Verdict: Not now and probably not ever.

Archetype of Imagination

Archetype of Imagination is in my opinion the second best of the Archetype cycle for Peasant Cubes. That doesn’t mean that I think it is a worthy inclusion for any Cube however. Other than the red Archetype of Aggression (which is just a 3/2 for 1RR as far as I’m concerned), all the rest of the cycle is too costly for what they offer. Flying is obviously great, but I don’t think the cost of 4UU is worth it for the body that comes along with it.

Verdict: I’d rather have Levitation, and I don’t think that’s a card that can sniff Peasant Cubes. Too much mana for the whole package to make a splash anywhere.


This is a reprint so it isn’t a card that’s new to anyone’s radar, but I just wanted to include it to encourage anyone with Divination in their Cube to use this beautiful new art.

Verdict: If you have one in your Cube, get this version.


I don’t remember the last time I was excited for a big stupid creature for seven mana or better no matter how hard it hits or pretends to have hexproof. I hate to use the “it dies to removal” regurgitation, but for a fatty that enters the battlefield without any fanfare, it sure does die to removal when it’s doing either of the two things it’s in your deck to do.

Verdict: Cool name. That’s about it.

Bile Blight

Maelstrom Pulse. Detention Sphere. These are both removal spells that I consider staples in Cube and hit multiple objects more often that you think despite the singular formatting of most Cubes. Bile Blight would likely act the same, hitting a single target 90% of the time and getting super value that last 10%. Despite this, I’m not interested in it for my Cube. I like the effect fine, but my issue lies with the cost.

BB is not the easiest color combination to hit “on time” in most Cubes simply due to black’s role as either a support color in midrange or control or as a part or whole of an aggressive strategy. When it’s in the aggro role, we’re looking at an ARWD (any removal will do) scenario, as you just want something you can reliably cast that removes a blocker. This is where Bile Blight fails since it’s obviously tougher to cast that something with colorless mana in the cost and doesn’t represent the upside that it’ll show in Constructed.

Verdict: This is a no for me, but only due to the casting cost. Cards that fall into this category are great to come back to as time elapses in Magic since there may be a time down the road where this can neatly fit into Cubes. If you feel BB is a casting cost that is hittable early on in your Cube drafts, Bile Blight is a solid but unspectacular removal spell just for its low floor and potentially astronomical upside, especially with the continued advent of good token strategies that modern Magic design implores. If you have a Cube that is deep into token support, this is going to clearly be great whenever you’re able to cast it and should be an easy inclusion.

Fate Unraveler

The effect and size of Fate Unraveler are both nice, but paying 3B for a 3/4 with a largely incidental ability is not going to make any waves in any Cube. Even in a Combo Cube this is too slow to Unravel your opponent’s plans.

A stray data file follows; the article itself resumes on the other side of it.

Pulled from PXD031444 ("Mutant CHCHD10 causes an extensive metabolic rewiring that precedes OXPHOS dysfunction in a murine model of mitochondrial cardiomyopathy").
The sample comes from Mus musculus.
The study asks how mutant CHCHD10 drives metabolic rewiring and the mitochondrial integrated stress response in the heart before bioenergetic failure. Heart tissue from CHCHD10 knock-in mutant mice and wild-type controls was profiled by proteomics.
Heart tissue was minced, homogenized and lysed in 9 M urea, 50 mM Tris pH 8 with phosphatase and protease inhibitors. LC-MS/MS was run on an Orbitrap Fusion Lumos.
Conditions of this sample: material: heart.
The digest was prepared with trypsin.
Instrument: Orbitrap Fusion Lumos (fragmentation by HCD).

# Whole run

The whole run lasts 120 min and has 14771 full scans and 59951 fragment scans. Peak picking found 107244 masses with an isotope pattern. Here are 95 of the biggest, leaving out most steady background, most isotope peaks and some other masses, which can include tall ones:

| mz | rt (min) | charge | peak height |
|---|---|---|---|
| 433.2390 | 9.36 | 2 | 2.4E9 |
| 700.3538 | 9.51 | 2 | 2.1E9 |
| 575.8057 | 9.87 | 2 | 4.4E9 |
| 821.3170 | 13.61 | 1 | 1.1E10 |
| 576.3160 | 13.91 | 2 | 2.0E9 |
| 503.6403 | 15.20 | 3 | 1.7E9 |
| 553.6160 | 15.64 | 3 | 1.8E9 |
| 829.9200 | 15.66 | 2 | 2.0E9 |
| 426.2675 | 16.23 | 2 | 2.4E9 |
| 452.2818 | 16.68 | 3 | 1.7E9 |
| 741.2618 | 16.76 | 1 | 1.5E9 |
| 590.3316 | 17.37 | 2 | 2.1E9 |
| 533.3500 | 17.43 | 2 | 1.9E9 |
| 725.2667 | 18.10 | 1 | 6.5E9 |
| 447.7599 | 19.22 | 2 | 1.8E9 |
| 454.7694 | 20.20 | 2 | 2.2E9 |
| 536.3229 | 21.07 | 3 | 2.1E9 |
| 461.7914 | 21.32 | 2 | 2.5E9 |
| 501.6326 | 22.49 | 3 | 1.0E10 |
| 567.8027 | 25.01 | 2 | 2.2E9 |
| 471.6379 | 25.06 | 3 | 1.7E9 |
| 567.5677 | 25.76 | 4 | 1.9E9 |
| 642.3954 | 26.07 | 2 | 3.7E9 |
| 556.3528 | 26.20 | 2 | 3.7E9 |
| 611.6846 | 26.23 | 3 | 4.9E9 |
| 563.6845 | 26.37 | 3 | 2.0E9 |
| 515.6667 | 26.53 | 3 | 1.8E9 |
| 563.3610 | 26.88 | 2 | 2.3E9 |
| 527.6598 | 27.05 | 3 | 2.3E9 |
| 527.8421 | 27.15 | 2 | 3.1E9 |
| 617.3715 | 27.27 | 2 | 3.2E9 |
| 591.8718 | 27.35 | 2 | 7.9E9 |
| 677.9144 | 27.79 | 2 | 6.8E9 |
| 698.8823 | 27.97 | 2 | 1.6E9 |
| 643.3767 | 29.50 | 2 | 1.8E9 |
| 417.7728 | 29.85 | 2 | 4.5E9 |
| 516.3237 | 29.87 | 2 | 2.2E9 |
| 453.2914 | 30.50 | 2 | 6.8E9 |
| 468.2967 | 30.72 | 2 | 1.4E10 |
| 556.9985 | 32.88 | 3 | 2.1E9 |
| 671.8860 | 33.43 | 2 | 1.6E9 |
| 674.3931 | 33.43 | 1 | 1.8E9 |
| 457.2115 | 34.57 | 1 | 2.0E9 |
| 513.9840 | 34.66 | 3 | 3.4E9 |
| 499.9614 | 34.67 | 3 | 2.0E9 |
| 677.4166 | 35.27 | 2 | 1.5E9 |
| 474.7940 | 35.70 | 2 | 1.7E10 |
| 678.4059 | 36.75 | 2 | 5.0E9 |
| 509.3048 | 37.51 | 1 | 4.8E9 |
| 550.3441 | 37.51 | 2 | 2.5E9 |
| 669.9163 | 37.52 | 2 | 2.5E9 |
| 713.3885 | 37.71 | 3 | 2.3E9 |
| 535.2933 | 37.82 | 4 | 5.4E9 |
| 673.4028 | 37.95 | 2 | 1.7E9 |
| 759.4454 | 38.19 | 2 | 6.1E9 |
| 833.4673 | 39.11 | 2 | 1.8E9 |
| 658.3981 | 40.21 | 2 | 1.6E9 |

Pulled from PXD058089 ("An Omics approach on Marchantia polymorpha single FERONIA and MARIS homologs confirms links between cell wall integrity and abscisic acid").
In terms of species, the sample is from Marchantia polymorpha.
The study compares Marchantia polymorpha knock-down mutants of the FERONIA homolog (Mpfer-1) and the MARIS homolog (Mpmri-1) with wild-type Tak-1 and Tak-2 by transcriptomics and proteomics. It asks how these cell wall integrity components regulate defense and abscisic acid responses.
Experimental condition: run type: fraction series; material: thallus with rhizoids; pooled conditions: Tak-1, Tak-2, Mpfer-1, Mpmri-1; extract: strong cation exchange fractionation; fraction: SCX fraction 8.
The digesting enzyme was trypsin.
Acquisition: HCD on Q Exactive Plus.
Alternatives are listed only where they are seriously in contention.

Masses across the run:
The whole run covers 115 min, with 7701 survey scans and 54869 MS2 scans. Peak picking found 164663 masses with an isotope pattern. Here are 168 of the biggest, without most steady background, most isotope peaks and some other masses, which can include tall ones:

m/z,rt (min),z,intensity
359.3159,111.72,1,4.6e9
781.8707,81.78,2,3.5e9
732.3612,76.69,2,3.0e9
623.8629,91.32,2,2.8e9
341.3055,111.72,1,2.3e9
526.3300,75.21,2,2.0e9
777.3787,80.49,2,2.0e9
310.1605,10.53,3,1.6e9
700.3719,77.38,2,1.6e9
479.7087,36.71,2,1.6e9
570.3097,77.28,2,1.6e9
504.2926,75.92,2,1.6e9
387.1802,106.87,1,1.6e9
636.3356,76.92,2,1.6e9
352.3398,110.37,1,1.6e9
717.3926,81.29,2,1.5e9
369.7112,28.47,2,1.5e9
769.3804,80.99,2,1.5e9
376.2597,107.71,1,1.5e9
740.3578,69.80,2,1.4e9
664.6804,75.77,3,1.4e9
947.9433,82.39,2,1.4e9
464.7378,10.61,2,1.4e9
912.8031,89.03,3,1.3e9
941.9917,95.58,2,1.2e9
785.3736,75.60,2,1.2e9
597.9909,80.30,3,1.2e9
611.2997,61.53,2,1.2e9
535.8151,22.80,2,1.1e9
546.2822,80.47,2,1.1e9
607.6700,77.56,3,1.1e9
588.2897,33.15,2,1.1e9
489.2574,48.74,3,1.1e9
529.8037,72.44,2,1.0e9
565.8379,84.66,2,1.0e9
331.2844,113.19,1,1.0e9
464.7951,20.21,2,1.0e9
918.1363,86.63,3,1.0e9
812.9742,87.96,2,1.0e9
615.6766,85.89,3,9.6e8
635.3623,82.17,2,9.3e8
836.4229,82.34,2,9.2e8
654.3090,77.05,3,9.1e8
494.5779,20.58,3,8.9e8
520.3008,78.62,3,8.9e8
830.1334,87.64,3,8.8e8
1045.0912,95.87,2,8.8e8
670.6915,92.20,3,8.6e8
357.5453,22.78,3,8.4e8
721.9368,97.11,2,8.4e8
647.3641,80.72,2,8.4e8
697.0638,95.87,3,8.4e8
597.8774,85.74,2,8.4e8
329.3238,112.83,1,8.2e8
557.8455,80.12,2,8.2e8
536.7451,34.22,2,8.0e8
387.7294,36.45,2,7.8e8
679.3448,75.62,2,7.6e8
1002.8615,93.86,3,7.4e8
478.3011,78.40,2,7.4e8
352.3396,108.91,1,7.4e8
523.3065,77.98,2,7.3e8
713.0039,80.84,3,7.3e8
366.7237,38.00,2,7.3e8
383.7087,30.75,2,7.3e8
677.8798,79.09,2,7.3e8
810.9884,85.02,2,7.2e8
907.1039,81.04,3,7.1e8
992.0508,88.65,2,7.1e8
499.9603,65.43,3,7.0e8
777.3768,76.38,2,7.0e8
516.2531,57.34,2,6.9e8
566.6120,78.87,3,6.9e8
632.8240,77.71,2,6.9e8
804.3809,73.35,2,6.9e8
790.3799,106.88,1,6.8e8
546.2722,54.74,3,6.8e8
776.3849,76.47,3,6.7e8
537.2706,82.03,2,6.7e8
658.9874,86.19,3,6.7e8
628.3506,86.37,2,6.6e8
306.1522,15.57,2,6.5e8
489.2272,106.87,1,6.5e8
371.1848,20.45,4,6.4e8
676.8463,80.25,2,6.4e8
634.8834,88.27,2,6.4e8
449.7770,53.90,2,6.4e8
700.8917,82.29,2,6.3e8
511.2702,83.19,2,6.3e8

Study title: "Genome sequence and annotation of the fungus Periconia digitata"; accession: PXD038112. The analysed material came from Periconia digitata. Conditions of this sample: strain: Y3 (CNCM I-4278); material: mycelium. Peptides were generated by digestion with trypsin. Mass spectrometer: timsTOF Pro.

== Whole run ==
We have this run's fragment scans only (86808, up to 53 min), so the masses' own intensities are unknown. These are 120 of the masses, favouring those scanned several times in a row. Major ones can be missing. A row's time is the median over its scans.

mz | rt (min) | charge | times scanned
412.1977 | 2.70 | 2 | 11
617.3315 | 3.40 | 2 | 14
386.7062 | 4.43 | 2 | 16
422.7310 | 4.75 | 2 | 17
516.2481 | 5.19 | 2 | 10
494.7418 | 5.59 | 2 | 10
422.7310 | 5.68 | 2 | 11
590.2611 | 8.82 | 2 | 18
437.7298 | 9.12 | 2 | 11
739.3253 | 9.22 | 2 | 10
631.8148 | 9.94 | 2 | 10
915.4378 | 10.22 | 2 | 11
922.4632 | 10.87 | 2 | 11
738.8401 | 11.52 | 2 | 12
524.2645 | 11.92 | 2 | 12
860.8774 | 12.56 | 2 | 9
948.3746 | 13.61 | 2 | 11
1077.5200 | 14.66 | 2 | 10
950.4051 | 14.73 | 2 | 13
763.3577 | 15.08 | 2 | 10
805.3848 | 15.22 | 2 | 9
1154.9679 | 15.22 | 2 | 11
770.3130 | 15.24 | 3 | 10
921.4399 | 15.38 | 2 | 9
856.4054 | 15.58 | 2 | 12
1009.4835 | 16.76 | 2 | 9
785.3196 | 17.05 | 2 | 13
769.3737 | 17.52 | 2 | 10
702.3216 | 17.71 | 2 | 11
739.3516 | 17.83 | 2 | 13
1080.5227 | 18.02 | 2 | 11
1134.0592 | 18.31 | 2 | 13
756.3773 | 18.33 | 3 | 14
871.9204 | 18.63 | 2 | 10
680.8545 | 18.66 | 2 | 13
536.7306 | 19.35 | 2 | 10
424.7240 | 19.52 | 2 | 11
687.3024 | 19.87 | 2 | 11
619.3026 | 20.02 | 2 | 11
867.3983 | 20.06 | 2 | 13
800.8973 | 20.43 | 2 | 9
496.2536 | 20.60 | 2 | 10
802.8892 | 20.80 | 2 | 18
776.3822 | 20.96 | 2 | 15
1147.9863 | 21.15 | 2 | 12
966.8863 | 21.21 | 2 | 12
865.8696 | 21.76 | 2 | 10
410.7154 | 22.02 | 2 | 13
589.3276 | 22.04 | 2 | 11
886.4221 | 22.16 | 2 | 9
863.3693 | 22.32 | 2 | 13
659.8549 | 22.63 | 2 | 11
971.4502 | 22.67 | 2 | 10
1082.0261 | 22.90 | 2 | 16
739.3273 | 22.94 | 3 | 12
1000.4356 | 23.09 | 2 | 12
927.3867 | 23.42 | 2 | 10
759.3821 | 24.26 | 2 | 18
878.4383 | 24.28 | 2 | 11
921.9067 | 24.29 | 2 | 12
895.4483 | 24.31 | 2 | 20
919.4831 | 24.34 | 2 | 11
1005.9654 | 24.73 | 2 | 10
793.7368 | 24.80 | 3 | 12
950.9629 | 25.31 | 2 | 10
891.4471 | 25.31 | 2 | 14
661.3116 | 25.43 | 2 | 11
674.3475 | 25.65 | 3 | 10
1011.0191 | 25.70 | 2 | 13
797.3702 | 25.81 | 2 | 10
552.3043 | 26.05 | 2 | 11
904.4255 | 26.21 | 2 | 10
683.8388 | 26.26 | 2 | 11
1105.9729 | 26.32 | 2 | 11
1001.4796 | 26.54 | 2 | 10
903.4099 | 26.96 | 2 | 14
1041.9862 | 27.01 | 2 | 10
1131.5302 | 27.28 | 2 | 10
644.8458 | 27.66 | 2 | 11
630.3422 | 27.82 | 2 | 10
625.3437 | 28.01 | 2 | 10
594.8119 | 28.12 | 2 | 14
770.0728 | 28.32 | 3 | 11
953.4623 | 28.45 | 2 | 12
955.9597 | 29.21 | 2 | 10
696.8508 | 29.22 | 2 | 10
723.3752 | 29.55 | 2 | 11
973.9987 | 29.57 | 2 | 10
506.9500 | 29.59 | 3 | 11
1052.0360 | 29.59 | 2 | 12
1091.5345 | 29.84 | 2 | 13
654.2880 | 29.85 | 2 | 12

Verdict: Nothing to see here.

Herald of Torment

While the Herald looks somewhat innocuous, I’m actually a big fan of what it does. An evasive threat for three mana with a solid upside is right in the sweet spot for black. The most playable bestow cards are ones that curve naturally from their creature cost into their bestow cost, so this compares favorably to Boon Satyr with better text (I’d rather a 3/3 flyer than a 4/2) compared to flash.

Verdict: I’m a fan of this in midsized Cubes and larger. Herald of Torment seems to be another step in the right direction for black aggro, and I’m happy to give it all the help it can get from solid cards like this.

Marshmist Titan

Probably a card you didn’t expect to see on this list. I think the vanilla giant is a much easier to cast Myr Enforcer, and for Pauper Cubes a 4/5 is sizable and tough to remove with the options at common. If Gray Merchant of Asphodel can be a badass, I don’t see why Marshmist Titan can’t bring his stink to the party too.

Verdict: Seems like a great fit for Pauper Cubes of all sizes.

Pain Seer

Raise your hand if you remember the super hyped Blood Scrivener. Funny, me too! Remember all of those “glowing” comments I had about our forgotten friend? I don’t feel this way about Pain Seer. In fact, I quite like this little guy. To explain why, I want to talk about the inspired mechanic.

Each creature with inspired needs to be looked at through one very specific lens before you get to the upside of inspired. What do each card’s base power and toughness stats look like? In Cube, 95% of the time the only way to get a creature tapped is to attack with it. It doesn’t matter how insane the inspired ability on the card is. If it isn’t able to live through combat or at the very least trade with something comparable, you can simply dismiss the card.

A 2/2 for 1B is on par with all other creature that cost two mana, so at the very worst you have a reasonable but unexciting creature on curve. Unlike Blood Scrivener, you’re able to take advantage of it immediately regardless of other factors of the game. Is this bad on turn 10 versus a Polukranos or Sun Titan? Of course, but so is Goblin Guide and Imposing Sovereign; that doesn’t make those cards any less effective in their easy to access optimal mode, and they would never be cut from a deck that wanted the effect.

I’m not going to compare this card to one of the best creatures ever printed in Dark Confidant, and you shouldn’t make the same mistake either. Pain Seer is its own card and should be evaluated contextually based on what it does, not it’s differences from the Great One.

Verdict: I’m in on this guy if you support black aggro. Pain Seer is a very solid creature for most Cubes, as his upside of a Dark Confidant trigger is as high as you can possibly get for a two-drop. He’s also a Human for potential tribal implications.

Spiteful Returned